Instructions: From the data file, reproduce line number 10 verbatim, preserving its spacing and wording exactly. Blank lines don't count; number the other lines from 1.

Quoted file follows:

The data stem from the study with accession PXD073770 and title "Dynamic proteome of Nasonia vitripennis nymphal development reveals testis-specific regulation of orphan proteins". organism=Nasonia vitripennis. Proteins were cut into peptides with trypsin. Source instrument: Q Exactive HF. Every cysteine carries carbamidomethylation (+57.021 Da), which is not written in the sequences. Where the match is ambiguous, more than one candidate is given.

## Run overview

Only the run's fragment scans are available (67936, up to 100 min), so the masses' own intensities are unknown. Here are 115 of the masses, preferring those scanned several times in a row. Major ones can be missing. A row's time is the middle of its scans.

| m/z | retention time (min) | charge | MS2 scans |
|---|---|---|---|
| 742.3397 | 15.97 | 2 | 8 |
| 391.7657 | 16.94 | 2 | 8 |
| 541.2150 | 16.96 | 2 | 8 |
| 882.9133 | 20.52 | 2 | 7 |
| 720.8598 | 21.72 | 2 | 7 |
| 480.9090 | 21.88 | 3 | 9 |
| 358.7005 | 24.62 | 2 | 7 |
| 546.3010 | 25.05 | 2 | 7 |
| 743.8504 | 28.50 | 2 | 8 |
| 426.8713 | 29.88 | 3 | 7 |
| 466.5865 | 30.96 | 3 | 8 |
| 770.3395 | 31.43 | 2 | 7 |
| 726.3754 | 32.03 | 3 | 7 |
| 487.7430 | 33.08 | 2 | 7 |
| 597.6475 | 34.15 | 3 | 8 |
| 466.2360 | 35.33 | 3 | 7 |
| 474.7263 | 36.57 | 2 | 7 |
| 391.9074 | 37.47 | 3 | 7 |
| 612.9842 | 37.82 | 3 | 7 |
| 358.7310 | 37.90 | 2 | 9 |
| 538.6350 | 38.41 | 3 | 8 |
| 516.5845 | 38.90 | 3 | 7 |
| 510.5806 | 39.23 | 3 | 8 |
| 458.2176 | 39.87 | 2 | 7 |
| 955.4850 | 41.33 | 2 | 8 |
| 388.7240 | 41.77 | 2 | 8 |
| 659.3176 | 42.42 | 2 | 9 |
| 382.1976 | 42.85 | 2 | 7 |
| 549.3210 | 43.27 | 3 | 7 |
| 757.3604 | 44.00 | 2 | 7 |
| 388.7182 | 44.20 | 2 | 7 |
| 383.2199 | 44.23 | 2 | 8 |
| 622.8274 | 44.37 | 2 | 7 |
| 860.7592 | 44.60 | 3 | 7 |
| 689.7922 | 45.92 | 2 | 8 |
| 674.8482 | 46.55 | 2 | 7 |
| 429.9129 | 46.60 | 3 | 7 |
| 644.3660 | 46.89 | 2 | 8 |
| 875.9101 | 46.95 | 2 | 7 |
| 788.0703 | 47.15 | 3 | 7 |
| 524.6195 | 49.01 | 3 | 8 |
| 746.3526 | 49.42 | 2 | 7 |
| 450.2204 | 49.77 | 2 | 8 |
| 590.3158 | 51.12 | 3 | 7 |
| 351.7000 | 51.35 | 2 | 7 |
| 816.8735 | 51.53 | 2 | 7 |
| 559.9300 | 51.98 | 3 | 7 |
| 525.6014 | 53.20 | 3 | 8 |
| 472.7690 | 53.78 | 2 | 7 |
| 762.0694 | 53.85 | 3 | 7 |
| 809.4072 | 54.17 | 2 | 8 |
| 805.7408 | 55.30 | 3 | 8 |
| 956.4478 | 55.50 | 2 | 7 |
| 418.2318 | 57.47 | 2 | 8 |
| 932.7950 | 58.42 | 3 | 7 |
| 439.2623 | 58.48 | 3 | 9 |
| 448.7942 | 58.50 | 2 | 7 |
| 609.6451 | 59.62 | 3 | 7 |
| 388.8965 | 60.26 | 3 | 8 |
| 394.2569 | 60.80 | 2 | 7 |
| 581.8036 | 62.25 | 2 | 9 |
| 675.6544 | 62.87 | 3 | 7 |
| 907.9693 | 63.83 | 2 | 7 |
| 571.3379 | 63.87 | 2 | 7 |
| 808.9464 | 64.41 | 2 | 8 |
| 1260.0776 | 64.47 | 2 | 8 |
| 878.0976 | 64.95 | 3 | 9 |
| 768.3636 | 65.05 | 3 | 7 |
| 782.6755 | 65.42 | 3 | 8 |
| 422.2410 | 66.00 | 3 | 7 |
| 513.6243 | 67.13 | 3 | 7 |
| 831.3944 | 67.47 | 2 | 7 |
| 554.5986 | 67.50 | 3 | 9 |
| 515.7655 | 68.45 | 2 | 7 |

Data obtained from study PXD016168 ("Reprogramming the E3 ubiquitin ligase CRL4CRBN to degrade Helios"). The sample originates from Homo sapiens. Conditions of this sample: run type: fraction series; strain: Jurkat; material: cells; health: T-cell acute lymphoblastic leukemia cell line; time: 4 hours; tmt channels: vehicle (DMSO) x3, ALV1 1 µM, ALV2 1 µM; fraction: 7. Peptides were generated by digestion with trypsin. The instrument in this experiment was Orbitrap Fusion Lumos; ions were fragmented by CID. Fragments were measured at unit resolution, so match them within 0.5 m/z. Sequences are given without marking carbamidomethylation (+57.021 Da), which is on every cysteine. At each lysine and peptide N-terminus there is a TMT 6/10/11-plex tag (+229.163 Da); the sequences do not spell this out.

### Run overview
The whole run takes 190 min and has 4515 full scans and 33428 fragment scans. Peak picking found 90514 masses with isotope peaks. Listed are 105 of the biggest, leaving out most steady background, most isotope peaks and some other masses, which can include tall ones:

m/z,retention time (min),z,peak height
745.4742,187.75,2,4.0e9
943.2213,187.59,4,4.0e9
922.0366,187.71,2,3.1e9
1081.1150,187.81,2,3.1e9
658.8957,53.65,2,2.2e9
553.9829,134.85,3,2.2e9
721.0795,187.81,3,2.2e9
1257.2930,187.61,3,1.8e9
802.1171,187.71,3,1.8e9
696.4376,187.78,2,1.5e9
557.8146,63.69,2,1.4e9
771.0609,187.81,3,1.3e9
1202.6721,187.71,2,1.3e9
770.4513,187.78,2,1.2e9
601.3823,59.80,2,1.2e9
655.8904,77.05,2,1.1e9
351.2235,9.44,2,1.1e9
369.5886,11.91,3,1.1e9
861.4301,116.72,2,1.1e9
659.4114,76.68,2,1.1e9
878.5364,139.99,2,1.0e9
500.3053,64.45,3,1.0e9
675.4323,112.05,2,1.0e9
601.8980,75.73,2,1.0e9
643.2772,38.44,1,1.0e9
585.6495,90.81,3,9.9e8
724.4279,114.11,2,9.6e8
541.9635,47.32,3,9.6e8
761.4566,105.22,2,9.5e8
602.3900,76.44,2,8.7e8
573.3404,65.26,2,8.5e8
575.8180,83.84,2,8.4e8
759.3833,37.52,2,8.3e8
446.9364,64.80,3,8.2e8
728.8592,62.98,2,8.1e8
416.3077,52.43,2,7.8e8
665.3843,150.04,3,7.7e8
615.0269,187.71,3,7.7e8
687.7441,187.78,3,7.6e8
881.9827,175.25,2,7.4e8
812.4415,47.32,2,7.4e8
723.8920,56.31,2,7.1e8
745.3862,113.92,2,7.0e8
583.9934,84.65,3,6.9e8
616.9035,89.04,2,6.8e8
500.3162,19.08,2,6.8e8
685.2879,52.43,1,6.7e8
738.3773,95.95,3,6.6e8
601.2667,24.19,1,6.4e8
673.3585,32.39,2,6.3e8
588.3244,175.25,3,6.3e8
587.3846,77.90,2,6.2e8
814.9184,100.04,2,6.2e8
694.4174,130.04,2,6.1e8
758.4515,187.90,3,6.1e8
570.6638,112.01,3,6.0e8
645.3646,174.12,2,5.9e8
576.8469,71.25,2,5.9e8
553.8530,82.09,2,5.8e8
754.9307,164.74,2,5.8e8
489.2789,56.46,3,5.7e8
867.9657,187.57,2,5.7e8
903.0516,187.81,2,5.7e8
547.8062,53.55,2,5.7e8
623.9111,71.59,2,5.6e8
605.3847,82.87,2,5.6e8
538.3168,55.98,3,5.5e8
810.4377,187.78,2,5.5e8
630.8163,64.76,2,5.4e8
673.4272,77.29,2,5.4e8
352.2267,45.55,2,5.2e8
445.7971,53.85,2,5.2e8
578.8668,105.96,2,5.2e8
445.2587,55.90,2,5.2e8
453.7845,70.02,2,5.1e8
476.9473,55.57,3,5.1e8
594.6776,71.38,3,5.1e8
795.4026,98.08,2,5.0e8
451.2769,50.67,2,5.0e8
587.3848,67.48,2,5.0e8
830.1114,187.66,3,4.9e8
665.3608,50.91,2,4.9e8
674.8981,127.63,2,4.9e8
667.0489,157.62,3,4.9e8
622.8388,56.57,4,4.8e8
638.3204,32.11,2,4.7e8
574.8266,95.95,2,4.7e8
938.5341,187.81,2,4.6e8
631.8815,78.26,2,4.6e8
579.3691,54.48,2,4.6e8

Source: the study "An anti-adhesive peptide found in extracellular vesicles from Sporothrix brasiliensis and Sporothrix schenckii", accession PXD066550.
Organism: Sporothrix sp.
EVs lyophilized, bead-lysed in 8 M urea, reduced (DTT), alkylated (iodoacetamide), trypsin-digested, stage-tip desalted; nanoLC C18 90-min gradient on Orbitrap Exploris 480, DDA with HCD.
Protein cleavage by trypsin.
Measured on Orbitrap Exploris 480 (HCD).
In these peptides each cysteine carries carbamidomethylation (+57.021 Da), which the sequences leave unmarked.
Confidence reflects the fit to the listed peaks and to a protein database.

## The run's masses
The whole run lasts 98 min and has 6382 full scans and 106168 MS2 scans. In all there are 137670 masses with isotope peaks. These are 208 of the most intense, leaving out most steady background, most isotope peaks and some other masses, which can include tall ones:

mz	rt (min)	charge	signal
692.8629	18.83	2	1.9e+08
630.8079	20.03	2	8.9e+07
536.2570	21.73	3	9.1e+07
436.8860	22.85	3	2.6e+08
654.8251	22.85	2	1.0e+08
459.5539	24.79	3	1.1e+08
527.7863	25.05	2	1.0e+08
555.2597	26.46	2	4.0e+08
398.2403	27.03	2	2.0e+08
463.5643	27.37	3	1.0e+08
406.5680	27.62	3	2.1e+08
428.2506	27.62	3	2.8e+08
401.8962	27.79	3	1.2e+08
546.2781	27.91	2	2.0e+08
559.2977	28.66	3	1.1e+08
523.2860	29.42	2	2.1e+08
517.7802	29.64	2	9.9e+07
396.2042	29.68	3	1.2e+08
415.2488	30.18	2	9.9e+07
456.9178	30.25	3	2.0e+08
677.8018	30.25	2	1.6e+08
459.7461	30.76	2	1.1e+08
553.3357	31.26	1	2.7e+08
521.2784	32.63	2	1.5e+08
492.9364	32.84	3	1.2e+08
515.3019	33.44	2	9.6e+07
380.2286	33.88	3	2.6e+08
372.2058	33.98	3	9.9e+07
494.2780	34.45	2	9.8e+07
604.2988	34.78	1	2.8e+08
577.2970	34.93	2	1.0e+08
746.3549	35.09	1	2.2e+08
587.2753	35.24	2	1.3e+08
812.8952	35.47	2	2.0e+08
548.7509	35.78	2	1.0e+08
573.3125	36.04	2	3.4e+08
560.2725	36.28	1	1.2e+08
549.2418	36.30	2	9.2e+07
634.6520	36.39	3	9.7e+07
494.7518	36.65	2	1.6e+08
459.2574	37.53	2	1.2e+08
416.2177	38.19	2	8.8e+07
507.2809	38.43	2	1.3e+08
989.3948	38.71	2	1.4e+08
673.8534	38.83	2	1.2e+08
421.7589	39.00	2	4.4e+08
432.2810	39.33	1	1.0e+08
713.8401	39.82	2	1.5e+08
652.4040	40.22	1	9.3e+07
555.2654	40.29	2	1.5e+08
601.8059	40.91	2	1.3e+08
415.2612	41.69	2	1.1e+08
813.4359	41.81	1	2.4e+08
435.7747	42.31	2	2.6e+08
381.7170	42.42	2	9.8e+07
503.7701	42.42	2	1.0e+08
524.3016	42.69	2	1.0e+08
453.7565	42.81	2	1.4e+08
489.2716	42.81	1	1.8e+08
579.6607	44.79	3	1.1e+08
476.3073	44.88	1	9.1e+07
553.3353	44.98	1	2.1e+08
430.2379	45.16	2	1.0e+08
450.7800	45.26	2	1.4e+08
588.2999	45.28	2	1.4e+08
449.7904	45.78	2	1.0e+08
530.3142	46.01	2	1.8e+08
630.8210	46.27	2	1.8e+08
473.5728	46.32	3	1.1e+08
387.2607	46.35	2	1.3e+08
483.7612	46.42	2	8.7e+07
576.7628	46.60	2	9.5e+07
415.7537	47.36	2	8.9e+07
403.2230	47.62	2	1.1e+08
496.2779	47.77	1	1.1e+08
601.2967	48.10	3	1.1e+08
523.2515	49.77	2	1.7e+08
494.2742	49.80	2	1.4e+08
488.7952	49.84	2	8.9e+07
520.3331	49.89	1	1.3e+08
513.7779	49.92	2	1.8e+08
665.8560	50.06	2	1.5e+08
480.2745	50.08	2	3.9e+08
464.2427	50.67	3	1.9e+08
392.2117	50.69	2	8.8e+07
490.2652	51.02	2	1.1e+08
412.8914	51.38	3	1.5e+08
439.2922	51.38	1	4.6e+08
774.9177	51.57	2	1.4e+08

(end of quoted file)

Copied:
| 720.8598 | 21.72 | 2 | 7 |